3. Interesting post, and true to boot. I see a couple of interesting threads here that I would love to see drawn out further:

    The idea of a more proactive communication culture is an important direction that social media can probably help with a lot. Of course, to be able to go out and find information, the information has to exist. Currently only the most proactive create a significant amount of information. I wonder if we can significantly lower these barriers to entry with better designed and communal collaboration platforms. I’m hopeful that we’re already starting to see this.

    On another topic, talk of holistic taxonomies always worries me a little bit. I’d hate for this to be a designed taxonomy. Hopefully it is organic, like del.icio.us tags, which are pretty reliable for search simply because of the massive use. With less highly used environments the taxonomy system might have to help searchers by clustering like taxonomic terms. I think it’s pretty important for participation that we find a way for users to build and use their own taxonomies.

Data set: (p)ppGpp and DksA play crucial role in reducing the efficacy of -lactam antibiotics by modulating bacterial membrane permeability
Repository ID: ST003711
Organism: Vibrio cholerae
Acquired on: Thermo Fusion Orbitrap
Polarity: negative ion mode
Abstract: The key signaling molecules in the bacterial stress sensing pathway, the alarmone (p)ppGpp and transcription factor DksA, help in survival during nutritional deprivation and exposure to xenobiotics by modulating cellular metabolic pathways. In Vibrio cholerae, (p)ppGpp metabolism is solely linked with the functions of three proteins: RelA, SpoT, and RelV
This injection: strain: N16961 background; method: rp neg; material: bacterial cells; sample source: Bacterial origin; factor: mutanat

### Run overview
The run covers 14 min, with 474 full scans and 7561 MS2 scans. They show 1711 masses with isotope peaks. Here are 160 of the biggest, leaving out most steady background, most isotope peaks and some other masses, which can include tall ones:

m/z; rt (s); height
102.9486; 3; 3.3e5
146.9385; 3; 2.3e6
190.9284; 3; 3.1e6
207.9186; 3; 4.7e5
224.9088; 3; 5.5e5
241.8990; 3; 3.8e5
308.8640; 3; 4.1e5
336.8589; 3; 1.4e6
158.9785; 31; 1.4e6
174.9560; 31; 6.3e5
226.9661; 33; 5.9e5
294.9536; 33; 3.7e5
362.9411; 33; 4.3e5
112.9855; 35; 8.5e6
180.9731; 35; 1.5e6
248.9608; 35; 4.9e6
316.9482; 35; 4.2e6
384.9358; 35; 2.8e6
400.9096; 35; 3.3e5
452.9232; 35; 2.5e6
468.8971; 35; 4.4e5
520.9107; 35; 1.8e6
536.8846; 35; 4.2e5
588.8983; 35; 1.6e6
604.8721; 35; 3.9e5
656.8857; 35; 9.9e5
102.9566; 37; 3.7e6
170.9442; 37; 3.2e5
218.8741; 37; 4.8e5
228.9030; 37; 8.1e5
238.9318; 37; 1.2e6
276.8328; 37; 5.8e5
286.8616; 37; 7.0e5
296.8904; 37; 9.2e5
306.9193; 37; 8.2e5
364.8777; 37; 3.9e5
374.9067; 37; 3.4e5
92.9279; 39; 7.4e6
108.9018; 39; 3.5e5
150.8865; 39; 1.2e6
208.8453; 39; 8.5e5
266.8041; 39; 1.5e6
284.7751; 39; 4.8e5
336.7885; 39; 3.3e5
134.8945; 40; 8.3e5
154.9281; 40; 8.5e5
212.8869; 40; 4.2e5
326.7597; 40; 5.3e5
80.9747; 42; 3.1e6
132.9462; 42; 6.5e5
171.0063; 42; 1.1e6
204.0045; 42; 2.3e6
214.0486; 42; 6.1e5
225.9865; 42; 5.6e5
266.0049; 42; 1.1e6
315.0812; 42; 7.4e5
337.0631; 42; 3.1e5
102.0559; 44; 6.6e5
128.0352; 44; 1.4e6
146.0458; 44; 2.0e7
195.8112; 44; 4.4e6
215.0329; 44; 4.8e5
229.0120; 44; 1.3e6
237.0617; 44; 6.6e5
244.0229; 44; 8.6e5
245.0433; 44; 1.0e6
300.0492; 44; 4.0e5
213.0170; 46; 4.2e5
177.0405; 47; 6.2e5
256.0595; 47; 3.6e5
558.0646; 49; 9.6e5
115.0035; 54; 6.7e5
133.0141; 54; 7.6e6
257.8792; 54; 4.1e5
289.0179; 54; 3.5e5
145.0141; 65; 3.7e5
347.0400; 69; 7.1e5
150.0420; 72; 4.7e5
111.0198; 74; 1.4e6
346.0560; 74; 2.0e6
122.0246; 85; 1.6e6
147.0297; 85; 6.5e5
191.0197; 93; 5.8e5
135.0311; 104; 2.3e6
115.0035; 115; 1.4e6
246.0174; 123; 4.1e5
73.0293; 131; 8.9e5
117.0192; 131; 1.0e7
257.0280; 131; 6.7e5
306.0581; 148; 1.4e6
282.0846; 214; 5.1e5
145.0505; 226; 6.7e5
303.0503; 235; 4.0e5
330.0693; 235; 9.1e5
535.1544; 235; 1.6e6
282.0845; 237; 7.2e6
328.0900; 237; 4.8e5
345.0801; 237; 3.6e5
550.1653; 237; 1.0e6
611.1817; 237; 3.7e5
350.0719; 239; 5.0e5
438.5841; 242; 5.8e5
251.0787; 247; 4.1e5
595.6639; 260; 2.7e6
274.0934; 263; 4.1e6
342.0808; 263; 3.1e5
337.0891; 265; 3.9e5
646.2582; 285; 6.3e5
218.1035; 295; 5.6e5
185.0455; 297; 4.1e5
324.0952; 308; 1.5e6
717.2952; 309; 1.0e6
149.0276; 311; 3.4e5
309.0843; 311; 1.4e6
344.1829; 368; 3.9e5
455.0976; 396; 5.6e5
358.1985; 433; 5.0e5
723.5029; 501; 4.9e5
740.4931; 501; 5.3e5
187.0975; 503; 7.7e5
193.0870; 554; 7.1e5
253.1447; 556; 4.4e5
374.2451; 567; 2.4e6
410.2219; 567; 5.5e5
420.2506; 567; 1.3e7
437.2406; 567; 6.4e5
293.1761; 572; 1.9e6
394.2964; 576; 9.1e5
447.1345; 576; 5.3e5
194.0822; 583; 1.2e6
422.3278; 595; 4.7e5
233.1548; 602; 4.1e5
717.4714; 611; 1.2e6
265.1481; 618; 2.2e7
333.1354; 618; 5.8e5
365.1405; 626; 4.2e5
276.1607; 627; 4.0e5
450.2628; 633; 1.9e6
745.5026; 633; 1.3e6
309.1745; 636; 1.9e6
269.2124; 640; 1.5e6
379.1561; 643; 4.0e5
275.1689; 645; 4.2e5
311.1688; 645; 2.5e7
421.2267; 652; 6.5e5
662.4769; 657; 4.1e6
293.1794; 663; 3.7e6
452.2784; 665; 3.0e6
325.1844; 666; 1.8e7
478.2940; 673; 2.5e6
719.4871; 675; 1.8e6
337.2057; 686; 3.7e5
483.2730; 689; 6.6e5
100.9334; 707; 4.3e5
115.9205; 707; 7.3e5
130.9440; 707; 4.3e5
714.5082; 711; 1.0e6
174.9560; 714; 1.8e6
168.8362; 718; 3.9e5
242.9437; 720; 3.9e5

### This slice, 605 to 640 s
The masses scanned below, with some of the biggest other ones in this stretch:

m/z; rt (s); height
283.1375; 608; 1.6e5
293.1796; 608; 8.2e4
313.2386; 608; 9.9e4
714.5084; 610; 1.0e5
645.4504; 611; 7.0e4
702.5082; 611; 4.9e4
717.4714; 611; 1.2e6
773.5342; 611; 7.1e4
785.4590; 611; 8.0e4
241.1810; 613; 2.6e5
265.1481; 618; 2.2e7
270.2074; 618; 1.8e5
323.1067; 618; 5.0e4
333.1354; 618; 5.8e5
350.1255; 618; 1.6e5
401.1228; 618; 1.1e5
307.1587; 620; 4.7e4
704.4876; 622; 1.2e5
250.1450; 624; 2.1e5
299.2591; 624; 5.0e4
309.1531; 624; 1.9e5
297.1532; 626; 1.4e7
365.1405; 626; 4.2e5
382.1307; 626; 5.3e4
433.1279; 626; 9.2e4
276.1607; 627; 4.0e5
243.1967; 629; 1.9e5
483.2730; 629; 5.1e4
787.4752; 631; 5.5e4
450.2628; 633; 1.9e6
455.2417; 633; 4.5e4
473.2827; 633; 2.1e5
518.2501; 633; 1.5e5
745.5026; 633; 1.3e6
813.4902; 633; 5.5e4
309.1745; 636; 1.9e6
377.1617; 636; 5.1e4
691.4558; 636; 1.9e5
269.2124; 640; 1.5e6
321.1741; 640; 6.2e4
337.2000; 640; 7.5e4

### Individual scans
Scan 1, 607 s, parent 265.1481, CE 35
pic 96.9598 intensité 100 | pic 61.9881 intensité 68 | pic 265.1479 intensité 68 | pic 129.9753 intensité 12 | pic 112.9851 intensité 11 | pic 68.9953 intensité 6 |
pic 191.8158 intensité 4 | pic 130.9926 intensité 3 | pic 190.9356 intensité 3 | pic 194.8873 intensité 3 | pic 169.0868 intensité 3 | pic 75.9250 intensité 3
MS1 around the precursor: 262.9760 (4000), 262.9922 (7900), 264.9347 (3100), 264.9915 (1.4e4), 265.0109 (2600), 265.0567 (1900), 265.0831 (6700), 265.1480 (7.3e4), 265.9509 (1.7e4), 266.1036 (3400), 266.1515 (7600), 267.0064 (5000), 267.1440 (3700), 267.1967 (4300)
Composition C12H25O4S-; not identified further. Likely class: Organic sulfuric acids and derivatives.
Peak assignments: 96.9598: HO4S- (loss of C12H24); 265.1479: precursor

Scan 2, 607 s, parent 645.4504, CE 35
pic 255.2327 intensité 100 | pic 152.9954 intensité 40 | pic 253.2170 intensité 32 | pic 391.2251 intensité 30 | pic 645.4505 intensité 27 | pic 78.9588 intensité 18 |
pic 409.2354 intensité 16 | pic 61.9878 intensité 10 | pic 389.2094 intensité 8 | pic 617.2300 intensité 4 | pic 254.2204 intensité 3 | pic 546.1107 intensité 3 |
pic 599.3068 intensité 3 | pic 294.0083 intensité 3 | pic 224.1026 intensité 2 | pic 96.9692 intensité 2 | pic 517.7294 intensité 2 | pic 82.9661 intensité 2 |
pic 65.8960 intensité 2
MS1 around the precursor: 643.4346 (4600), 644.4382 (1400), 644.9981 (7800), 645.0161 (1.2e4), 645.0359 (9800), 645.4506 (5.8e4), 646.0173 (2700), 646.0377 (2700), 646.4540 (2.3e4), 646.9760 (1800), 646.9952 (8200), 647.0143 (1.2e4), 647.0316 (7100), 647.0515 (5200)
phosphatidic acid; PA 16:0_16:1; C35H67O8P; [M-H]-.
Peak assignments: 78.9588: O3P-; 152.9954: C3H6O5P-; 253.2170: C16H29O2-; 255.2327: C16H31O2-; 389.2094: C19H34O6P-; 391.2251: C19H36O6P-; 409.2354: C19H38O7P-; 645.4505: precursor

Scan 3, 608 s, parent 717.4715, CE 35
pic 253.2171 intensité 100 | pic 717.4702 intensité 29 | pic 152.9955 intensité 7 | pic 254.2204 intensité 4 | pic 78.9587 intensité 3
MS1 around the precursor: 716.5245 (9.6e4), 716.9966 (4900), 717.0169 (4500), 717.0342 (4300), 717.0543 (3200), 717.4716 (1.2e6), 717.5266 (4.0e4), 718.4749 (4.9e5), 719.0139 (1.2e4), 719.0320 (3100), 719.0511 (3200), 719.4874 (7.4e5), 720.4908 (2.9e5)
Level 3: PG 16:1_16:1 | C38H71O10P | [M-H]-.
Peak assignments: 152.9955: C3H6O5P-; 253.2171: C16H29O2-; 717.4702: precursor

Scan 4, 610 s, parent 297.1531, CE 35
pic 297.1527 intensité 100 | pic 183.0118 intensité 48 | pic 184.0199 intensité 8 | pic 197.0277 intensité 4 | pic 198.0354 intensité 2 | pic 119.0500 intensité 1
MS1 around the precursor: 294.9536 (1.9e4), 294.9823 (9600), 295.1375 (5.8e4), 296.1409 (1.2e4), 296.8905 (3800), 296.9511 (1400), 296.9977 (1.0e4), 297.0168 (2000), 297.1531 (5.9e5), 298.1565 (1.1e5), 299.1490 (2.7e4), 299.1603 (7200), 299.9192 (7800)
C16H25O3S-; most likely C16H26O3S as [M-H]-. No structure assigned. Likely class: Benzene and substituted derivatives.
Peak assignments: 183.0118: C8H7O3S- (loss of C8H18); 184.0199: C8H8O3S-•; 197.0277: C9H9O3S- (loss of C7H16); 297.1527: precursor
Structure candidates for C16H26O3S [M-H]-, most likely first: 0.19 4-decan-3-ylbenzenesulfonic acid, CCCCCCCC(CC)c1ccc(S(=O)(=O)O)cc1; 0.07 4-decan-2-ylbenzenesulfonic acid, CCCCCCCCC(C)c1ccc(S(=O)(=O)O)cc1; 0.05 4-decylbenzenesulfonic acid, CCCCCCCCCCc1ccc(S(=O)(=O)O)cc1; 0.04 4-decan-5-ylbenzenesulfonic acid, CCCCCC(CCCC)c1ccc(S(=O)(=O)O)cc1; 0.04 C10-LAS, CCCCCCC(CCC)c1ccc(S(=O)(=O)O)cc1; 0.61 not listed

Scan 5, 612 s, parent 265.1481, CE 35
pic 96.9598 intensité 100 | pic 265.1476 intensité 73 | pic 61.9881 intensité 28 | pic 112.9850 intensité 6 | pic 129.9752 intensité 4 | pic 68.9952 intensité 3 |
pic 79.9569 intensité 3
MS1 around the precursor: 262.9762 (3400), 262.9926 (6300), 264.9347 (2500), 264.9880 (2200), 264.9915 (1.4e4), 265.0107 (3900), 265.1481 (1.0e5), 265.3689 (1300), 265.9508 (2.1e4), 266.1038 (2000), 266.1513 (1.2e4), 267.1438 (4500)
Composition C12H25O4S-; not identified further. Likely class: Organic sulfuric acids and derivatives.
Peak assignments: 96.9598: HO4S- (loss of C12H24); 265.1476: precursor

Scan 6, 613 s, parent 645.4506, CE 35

4. Such a great post! The concept of push/pull is very important here. I agree an enterprise strategy is required for this. It opens the Knowledge Management conversation with its technical and cultural and performance implications.

    I would love to facilitate a meeting of the minds on this conversation with a group of senior exec’s. I would offer my service ‘gratis’. Perhaps an Executive Breakfast? Let me know what you think. Cheers, Brenda

  5. In the spirit of half-baked thoughts, here are some that your post spawned.